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Post Info TOPIC: Operation Plainfare [The Berlin Airlift]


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Operation Plainfare [The Berlin Airlift]


See here http://en.wikipedia.org/wiki/Berlin_Blockade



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I was nine years of age when The Berlin Airlift was underway, my father was stationed on ASF as a Flight Sergeant at RAF Upper Heyford at the time, I don't think there were Hastings in use at UH more the Avro Yorks

I am reliably informed that those Hastings that were used to ship coal to Berlin retained coal dust in various parts of the aircraft for the rest of their days

When Bob Clarke [ http://en.wikipedia.org/wiki/Bob_Clarke_(historian) ] was writing up his story for his book on the Berlin Airlift he sent me a picture of TG510 doing a 'wheels up', 510 was at this time with 47 squadron

hastings bob clarke TG510 wheels.jpg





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Hastings TG521: This aircraft had a serious accident with a truck on the ground during the Berlin Airlift where 4 people died, the aircraft was repaired see here http://aviation-safety.net/wikibase/wiki.php?id=74419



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The Berlin Airlift (26th June 1948-12th May 1949) can only be regarded as one hell of a baptism for a new RAF Transport/Freighter aircraft, no sooner was the Hastings introduced into service when the Soviets had blockaded Berlin and the only way through from the West was via Air Corridors. The HP Hastings aircrews only had a few flying hours each to their credit, the ground crews likewise regarding maintenance, yet over 1300 tons of food were flown daily into Berlin by the RAF, to put this into perspective that is 65 X 20 foot shipping containers fitted onto flatbed lorries you may see on the road everyday in Britain. The flights (24 Hastings were used at the height of the crisis, 7 of them in 1948) were incessant, I know this from my own experience as I was 11 years of age at the time when my father was stationed at RAF Upper Heyford, Oxfordshire, this airfield was flying Avro York aircraft 24/7.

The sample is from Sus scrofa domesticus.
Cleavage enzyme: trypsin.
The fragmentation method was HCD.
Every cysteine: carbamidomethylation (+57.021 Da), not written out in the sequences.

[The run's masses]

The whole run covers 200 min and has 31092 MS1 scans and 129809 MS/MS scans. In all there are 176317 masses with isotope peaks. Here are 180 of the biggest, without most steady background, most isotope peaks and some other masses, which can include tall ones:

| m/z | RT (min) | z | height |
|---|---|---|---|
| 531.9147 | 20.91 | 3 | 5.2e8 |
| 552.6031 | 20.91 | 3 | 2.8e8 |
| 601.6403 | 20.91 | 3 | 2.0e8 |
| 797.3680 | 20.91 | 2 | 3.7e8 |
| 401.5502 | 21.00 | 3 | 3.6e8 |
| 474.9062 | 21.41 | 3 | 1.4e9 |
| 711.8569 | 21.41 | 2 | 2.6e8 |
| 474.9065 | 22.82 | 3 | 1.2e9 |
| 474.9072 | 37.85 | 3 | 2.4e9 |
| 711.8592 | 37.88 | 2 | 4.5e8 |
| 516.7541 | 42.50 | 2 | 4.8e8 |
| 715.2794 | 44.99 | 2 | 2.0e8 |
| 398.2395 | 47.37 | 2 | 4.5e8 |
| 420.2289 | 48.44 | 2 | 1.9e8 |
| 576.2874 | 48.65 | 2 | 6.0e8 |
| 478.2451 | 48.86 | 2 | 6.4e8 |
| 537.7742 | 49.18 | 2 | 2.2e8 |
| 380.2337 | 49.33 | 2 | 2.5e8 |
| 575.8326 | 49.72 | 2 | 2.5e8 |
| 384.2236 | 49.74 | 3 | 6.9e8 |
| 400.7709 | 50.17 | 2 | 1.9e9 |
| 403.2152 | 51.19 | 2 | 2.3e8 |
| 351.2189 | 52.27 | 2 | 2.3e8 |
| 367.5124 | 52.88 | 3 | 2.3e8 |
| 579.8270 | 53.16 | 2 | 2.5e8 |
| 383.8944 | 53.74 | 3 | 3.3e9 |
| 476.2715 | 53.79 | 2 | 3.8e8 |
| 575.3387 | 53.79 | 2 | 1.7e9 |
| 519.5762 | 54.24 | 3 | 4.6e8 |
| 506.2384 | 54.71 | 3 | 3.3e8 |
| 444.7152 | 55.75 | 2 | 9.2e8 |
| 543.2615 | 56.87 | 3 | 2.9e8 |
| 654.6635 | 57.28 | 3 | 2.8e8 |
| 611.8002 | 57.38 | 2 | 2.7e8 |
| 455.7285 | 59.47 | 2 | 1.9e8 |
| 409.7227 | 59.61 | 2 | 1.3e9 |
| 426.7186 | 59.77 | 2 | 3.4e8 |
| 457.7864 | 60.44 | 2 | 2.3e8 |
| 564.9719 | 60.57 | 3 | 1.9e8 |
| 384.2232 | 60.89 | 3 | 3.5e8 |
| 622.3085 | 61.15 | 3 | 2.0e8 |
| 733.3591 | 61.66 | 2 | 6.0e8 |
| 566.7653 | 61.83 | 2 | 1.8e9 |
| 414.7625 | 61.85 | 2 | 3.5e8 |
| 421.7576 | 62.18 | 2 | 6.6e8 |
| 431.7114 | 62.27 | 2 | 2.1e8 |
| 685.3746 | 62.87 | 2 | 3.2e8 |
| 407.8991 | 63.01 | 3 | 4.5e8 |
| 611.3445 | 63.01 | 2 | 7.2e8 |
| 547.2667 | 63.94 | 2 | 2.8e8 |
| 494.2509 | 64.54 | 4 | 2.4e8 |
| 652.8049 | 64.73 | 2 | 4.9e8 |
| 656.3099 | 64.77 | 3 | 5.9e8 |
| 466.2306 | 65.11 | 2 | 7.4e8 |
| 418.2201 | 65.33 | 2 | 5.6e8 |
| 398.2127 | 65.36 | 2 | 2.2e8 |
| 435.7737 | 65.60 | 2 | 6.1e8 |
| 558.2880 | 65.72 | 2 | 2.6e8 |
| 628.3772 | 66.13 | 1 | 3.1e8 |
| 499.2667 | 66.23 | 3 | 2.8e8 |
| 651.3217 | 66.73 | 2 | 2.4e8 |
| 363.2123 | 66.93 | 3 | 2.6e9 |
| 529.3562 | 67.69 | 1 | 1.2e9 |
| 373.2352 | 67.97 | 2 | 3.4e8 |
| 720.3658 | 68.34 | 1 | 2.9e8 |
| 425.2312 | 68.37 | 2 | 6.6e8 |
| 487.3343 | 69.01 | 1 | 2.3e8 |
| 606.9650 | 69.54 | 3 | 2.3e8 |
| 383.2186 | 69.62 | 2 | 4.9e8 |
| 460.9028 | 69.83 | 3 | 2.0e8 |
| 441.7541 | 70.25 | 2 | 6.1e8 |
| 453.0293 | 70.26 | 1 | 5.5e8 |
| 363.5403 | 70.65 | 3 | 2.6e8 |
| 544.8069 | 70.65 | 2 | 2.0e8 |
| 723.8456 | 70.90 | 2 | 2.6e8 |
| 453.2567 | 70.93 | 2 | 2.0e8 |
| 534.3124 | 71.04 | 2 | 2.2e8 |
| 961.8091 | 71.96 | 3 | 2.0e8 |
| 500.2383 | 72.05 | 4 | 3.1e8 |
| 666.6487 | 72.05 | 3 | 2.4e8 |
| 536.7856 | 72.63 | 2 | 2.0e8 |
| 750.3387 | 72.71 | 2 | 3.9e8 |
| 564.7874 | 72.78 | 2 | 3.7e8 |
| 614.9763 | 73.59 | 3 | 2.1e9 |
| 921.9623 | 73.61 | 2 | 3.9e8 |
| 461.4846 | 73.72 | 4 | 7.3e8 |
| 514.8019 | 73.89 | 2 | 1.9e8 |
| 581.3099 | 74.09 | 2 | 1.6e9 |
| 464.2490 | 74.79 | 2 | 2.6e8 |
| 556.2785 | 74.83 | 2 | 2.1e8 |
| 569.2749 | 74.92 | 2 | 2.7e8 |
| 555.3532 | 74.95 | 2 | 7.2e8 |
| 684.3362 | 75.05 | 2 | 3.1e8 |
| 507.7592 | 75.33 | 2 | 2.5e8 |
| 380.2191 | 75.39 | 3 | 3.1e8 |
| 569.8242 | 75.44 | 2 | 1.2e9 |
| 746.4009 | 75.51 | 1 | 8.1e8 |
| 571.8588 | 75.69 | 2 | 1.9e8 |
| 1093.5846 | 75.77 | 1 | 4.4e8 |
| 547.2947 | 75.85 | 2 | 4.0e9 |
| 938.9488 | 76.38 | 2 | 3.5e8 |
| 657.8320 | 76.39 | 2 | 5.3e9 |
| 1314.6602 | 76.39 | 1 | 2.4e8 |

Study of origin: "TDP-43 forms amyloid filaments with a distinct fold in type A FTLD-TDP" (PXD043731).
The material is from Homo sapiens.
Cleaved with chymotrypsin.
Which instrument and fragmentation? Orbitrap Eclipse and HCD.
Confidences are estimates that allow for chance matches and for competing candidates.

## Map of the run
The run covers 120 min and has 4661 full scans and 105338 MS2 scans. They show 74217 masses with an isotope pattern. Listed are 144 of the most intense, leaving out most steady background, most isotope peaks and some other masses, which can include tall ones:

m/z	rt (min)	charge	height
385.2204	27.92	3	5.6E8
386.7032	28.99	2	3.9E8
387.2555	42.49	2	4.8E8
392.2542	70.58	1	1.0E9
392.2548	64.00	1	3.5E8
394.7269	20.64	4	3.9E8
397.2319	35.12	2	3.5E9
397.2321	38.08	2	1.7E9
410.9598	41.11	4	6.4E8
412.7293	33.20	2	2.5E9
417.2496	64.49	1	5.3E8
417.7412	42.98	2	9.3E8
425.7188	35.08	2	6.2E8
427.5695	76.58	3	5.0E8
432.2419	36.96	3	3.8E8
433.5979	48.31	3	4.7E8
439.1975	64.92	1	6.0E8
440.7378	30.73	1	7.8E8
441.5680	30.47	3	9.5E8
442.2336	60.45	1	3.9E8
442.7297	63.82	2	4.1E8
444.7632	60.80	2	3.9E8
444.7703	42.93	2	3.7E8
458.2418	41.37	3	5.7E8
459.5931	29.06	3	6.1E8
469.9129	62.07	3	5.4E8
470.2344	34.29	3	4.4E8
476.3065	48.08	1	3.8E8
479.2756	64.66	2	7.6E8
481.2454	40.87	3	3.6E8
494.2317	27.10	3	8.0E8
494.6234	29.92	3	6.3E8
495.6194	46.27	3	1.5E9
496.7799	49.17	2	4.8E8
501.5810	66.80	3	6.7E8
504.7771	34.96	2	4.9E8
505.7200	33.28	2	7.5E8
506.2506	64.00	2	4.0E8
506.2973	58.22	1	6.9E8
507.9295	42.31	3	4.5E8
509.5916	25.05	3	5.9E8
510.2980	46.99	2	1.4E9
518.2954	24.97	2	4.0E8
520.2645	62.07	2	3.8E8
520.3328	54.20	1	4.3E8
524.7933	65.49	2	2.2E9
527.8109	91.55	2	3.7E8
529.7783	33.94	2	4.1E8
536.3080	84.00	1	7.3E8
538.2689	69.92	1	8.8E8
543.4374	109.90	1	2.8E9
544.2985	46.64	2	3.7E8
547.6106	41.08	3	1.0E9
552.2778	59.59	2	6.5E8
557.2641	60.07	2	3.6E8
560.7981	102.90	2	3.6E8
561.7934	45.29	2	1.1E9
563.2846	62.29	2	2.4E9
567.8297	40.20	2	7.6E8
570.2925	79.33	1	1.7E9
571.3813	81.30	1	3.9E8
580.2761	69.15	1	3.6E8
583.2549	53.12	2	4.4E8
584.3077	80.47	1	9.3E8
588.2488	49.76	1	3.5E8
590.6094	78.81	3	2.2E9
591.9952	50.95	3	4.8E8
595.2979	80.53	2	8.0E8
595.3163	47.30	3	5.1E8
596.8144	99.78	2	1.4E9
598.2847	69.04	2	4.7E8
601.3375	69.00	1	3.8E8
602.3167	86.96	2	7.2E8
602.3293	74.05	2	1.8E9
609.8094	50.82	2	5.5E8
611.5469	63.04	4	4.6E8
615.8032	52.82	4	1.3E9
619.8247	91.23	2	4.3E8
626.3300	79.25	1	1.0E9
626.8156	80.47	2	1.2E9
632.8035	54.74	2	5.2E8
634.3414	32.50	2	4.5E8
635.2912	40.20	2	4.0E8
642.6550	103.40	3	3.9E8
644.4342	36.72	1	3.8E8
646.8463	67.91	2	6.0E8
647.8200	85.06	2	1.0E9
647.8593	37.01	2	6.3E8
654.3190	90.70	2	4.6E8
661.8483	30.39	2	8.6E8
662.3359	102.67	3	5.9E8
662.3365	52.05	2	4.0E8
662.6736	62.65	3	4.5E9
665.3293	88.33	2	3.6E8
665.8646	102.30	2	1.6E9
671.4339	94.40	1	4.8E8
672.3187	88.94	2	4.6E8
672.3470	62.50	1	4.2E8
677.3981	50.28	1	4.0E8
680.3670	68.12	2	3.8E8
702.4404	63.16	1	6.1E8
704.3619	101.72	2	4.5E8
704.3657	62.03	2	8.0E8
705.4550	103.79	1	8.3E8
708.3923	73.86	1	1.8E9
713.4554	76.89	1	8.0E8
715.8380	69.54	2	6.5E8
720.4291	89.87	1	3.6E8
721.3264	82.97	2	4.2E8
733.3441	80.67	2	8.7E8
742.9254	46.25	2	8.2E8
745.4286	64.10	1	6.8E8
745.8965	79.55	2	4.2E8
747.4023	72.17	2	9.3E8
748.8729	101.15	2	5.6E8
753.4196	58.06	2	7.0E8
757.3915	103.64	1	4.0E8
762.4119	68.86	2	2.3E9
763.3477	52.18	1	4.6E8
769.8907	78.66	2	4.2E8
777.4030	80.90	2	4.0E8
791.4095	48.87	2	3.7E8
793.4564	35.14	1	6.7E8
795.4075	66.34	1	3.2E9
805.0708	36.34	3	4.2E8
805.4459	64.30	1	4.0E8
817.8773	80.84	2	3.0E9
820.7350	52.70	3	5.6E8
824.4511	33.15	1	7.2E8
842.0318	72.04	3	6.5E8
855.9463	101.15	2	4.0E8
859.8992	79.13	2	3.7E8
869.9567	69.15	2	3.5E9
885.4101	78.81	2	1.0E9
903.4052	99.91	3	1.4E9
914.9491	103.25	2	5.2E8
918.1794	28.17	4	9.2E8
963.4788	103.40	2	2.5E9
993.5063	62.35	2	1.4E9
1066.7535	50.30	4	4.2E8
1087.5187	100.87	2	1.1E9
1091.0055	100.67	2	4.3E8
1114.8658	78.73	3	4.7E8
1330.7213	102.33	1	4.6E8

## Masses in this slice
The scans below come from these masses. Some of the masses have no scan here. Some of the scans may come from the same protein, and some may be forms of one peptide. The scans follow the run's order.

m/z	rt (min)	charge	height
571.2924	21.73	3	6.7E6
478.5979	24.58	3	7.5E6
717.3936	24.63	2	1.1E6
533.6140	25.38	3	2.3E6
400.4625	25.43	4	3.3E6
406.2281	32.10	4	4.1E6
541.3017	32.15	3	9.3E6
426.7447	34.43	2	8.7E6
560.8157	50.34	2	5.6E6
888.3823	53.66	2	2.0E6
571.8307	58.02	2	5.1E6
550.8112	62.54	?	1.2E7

The Hastings task was to take coal and other fuel into Berlin some direct from Yorkshire airfields and some from forward positions in Western Germany, I cannot imagine the dust and mess that was created to a brand new aircraft such as this. The Berliners still remember this arduous task today and to show everyones appreciation of the work that the Hastings and its crews contributed to that effort TG503 now sits in a Berlin museum in honour of that achievement.

Hastings Squadrons involved in the Berlin Air Lift were 53, 99, 297 and 511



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1949

 

By the end of January 14 Hastings aircraft were employed in the Berlin Airlift followed by a further 10 in July.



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